Maintaining high levels of HDL is an effective strategy for reducing risk of Alzheimer’s disease in women. Data from an ongoing study indicate that women in the highest quintile of HDL — ranging from 60 to 75 mg/dL — reduce their risk for developing Alzheimer’s disease by about 50%.
Lead investigator Elizabeth Devore, a graduate student at the Channing Laboratory at Harvard Medical School in Boston said HDL was the most significant cholesterol fraction in terms of assessing AD risk. Those with the highest LDL levels had a slight increase in risk of AD but “clearly HDL is the more important in determining a woman’s risk.”
From 1992-95, the Women’s Health Study — an ongoing longitudinal study of cardiovascular risk factors — collected baseline health and lifestyle data from 39,000 female health professionals. Blood samples were collected from 75% of the cohort. During the 1998-2000 evaluations, cognitive assessments were conducted on 4,081 subjects aged 65 or older.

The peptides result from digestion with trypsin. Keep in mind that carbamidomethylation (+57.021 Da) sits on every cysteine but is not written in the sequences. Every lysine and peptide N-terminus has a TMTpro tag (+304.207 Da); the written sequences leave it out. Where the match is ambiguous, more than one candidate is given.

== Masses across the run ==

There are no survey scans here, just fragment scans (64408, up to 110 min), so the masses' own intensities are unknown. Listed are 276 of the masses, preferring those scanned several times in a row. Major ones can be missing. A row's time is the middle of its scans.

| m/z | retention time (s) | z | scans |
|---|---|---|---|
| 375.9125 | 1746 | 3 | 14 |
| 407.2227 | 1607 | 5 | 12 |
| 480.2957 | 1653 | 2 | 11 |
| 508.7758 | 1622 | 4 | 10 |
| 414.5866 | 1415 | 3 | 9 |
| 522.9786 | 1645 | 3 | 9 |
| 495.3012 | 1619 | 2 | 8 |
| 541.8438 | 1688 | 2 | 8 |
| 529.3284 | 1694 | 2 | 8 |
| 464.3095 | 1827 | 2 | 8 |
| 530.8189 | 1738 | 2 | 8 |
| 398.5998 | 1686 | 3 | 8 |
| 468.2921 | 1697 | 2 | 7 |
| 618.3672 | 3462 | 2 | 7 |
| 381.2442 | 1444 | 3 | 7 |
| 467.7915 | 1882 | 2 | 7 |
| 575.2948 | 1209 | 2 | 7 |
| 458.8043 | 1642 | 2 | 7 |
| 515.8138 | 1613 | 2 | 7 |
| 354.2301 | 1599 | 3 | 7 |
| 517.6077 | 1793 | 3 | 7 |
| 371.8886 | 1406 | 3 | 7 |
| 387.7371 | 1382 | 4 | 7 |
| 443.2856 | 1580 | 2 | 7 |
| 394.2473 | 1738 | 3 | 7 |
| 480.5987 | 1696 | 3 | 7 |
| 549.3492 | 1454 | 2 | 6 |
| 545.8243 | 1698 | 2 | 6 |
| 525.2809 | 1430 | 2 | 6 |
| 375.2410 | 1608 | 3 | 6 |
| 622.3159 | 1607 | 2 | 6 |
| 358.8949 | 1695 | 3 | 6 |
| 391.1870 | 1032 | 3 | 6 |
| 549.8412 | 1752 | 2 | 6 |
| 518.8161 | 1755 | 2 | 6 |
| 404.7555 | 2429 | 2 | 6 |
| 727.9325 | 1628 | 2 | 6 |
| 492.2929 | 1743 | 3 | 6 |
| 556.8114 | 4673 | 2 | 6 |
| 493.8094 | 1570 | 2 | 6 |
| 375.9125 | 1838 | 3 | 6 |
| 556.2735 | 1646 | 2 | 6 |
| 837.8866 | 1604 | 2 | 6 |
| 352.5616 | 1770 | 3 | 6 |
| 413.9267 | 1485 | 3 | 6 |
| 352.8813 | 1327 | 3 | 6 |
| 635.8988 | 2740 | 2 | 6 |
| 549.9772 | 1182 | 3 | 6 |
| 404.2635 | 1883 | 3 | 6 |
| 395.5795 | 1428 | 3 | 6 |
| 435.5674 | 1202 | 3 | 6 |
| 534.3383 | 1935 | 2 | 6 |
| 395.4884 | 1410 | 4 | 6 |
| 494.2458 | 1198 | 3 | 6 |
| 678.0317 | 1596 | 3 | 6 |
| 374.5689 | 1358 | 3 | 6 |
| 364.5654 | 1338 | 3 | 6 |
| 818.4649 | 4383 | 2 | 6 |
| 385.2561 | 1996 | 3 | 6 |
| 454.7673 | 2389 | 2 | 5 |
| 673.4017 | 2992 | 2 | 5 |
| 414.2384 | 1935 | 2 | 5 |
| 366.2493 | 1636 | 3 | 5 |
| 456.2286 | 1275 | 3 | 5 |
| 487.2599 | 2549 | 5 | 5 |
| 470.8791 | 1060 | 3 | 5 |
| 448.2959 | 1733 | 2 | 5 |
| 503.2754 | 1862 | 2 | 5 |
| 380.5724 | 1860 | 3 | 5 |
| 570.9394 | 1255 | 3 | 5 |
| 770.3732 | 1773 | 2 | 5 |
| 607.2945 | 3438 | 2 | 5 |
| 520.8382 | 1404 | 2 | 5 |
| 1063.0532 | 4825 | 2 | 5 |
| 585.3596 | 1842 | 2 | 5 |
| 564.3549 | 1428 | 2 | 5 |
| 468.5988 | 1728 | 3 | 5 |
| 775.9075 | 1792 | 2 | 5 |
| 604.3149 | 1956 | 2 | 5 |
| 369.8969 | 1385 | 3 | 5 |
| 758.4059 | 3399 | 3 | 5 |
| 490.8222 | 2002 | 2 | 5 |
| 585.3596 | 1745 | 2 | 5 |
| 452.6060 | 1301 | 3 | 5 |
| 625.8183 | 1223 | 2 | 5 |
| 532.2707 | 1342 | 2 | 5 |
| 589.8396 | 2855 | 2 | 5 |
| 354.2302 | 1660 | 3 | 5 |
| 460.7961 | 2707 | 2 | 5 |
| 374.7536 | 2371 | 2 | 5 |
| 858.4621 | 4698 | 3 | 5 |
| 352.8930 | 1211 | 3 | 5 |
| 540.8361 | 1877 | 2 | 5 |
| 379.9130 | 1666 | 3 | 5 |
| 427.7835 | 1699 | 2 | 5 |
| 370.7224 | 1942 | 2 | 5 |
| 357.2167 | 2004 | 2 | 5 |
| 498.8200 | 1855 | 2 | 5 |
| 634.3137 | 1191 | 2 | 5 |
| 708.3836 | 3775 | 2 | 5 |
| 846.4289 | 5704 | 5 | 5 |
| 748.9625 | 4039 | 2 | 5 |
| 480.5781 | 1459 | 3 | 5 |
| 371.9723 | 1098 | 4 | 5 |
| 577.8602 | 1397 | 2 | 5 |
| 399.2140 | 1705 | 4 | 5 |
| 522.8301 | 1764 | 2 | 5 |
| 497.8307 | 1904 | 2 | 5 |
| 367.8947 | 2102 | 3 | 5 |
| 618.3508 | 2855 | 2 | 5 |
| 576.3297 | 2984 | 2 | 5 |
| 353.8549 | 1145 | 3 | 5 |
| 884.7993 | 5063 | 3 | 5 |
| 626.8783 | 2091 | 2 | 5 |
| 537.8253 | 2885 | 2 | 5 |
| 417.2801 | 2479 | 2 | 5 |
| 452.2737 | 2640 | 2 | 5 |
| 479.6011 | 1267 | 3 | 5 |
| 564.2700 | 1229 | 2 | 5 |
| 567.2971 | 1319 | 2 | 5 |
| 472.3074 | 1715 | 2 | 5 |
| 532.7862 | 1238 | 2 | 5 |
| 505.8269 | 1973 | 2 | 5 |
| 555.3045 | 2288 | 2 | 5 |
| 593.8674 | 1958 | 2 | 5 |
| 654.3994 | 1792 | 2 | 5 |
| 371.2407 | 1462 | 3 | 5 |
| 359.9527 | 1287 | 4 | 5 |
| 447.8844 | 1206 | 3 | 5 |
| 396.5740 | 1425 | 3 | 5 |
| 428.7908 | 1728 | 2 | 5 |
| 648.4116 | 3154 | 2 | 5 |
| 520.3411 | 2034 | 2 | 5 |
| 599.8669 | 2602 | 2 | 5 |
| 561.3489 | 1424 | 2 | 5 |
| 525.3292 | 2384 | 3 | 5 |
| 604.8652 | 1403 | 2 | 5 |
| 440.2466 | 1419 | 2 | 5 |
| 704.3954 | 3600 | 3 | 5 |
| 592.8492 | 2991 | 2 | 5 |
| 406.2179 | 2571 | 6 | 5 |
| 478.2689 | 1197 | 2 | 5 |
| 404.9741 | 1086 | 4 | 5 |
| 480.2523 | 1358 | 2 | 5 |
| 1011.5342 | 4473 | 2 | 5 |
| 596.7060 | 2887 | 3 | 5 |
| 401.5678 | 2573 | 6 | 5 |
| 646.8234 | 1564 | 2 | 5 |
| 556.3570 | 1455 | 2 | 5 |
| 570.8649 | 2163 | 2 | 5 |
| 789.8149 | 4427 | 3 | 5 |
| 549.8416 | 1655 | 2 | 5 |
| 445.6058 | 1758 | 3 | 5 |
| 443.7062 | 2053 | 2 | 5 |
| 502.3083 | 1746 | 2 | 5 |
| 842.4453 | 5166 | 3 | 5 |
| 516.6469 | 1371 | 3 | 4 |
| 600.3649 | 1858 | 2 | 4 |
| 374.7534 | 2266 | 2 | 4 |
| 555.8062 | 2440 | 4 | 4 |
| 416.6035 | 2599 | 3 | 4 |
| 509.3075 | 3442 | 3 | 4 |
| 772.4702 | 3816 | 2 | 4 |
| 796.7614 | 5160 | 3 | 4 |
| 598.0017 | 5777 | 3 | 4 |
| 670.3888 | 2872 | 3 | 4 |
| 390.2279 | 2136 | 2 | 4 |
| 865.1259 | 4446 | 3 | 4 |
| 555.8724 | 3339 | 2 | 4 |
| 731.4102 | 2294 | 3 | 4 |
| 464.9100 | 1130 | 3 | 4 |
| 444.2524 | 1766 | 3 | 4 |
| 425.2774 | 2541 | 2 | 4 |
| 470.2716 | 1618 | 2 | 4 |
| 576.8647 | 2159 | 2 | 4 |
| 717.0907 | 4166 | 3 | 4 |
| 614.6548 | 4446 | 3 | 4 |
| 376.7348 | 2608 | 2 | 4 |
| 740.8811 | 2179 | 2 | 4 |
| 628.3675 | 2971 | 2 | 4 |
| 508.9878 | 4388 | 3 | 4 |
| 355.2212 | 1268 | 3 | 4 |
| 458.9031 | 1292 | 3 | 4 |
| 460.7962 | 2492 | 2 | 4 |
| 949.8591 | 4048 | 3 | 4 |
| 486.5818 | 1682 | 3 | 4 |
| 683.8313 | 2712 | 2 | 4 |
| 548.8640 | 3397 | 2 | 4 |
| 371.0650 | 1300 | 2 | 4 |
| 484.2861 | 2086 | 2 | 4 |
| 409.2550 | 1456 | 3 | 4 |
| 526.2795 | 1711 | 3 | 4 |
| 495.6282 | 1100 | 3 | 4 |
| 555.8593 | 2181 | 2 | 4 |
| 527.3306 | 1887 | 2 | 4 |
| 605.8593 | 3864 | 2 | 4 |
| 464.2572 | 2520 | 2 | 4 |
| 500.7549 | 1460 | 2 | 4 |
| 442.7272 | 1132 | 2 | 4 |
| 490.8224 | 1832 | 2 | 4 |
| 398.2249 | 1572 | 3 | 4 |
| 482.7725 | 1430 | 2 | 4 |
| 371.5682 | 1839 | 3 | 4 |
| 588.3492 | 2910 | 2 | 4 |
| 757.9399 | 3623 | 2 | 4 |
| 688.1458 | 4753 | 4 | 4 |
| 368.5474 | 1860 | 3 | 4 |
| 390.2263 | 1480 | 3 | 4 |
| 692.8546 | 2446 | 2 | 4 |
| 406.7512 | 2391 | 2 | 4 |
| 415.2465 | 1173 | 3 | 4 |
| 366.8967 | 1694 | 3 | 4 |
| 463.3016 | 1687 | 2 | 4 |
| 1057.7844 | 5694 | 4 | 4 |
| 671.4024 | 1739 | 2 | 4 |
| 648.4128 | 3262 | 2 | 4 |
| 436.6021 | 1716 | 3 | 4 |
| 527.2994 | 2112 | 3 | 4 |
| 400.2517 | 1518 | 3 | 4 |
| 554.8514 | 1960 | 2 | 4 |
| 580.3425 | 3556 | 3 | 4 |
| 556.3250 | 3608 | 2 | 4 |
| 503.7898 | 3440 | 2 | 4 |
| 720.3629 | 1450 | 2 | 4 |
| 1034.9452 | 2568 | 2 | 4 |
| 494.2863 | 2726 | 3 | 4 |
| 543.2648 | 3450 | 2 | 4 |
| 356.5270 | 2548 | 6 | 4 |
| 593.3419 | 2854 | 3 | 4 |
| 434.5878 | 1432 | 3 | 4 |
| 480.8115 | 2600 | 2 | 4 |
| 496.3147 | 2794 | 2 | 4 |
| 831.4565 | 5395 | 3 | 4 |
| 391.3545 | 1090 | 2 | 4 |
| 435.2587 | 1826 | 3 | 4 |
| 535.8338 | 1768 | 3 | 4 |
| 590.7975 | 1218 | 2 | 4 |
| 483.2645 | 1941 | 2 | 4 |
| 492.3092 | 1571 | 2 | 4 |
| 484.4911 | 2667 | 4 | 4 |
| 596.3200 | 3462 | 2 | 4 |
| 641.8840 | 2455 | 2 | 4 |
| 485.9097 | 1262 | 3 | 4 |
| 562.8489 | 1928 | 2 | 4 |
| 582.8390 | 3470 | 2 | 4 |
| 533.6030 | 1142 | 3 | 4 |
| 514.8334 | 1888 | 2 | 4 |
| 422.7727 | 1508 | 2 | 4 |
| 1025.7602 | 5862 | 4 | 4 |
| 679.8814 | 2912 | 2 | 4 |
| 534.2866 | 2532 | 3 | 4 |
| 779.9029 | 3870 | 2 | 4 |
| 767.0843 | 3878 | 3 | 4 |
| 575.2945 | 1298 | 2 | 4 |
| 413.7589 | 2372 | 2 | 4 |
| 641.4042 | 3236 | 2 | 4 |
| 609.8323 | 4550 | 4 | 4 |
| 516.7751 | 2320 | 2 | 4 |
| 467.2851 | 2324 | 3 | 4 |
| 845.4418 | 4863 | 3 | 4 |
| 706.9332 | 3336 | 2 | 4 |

The cognitive testing used a validated telephone interview. This included five tests measuring general function, verbal memory, and category fluency. Multivariate-adjusted mean differences in cognitive performance across quintiles of baseline plasma cholesterol levels were then calculated.
The findings are “good news because we know how to modify HDL,” Devore said at a press conference. She noted that exercise, weight loss and moderate alcohol intake — one to two drinks a day — have all been shown to increase HDL levels. “But exercise is the most important element, even more important than diet.”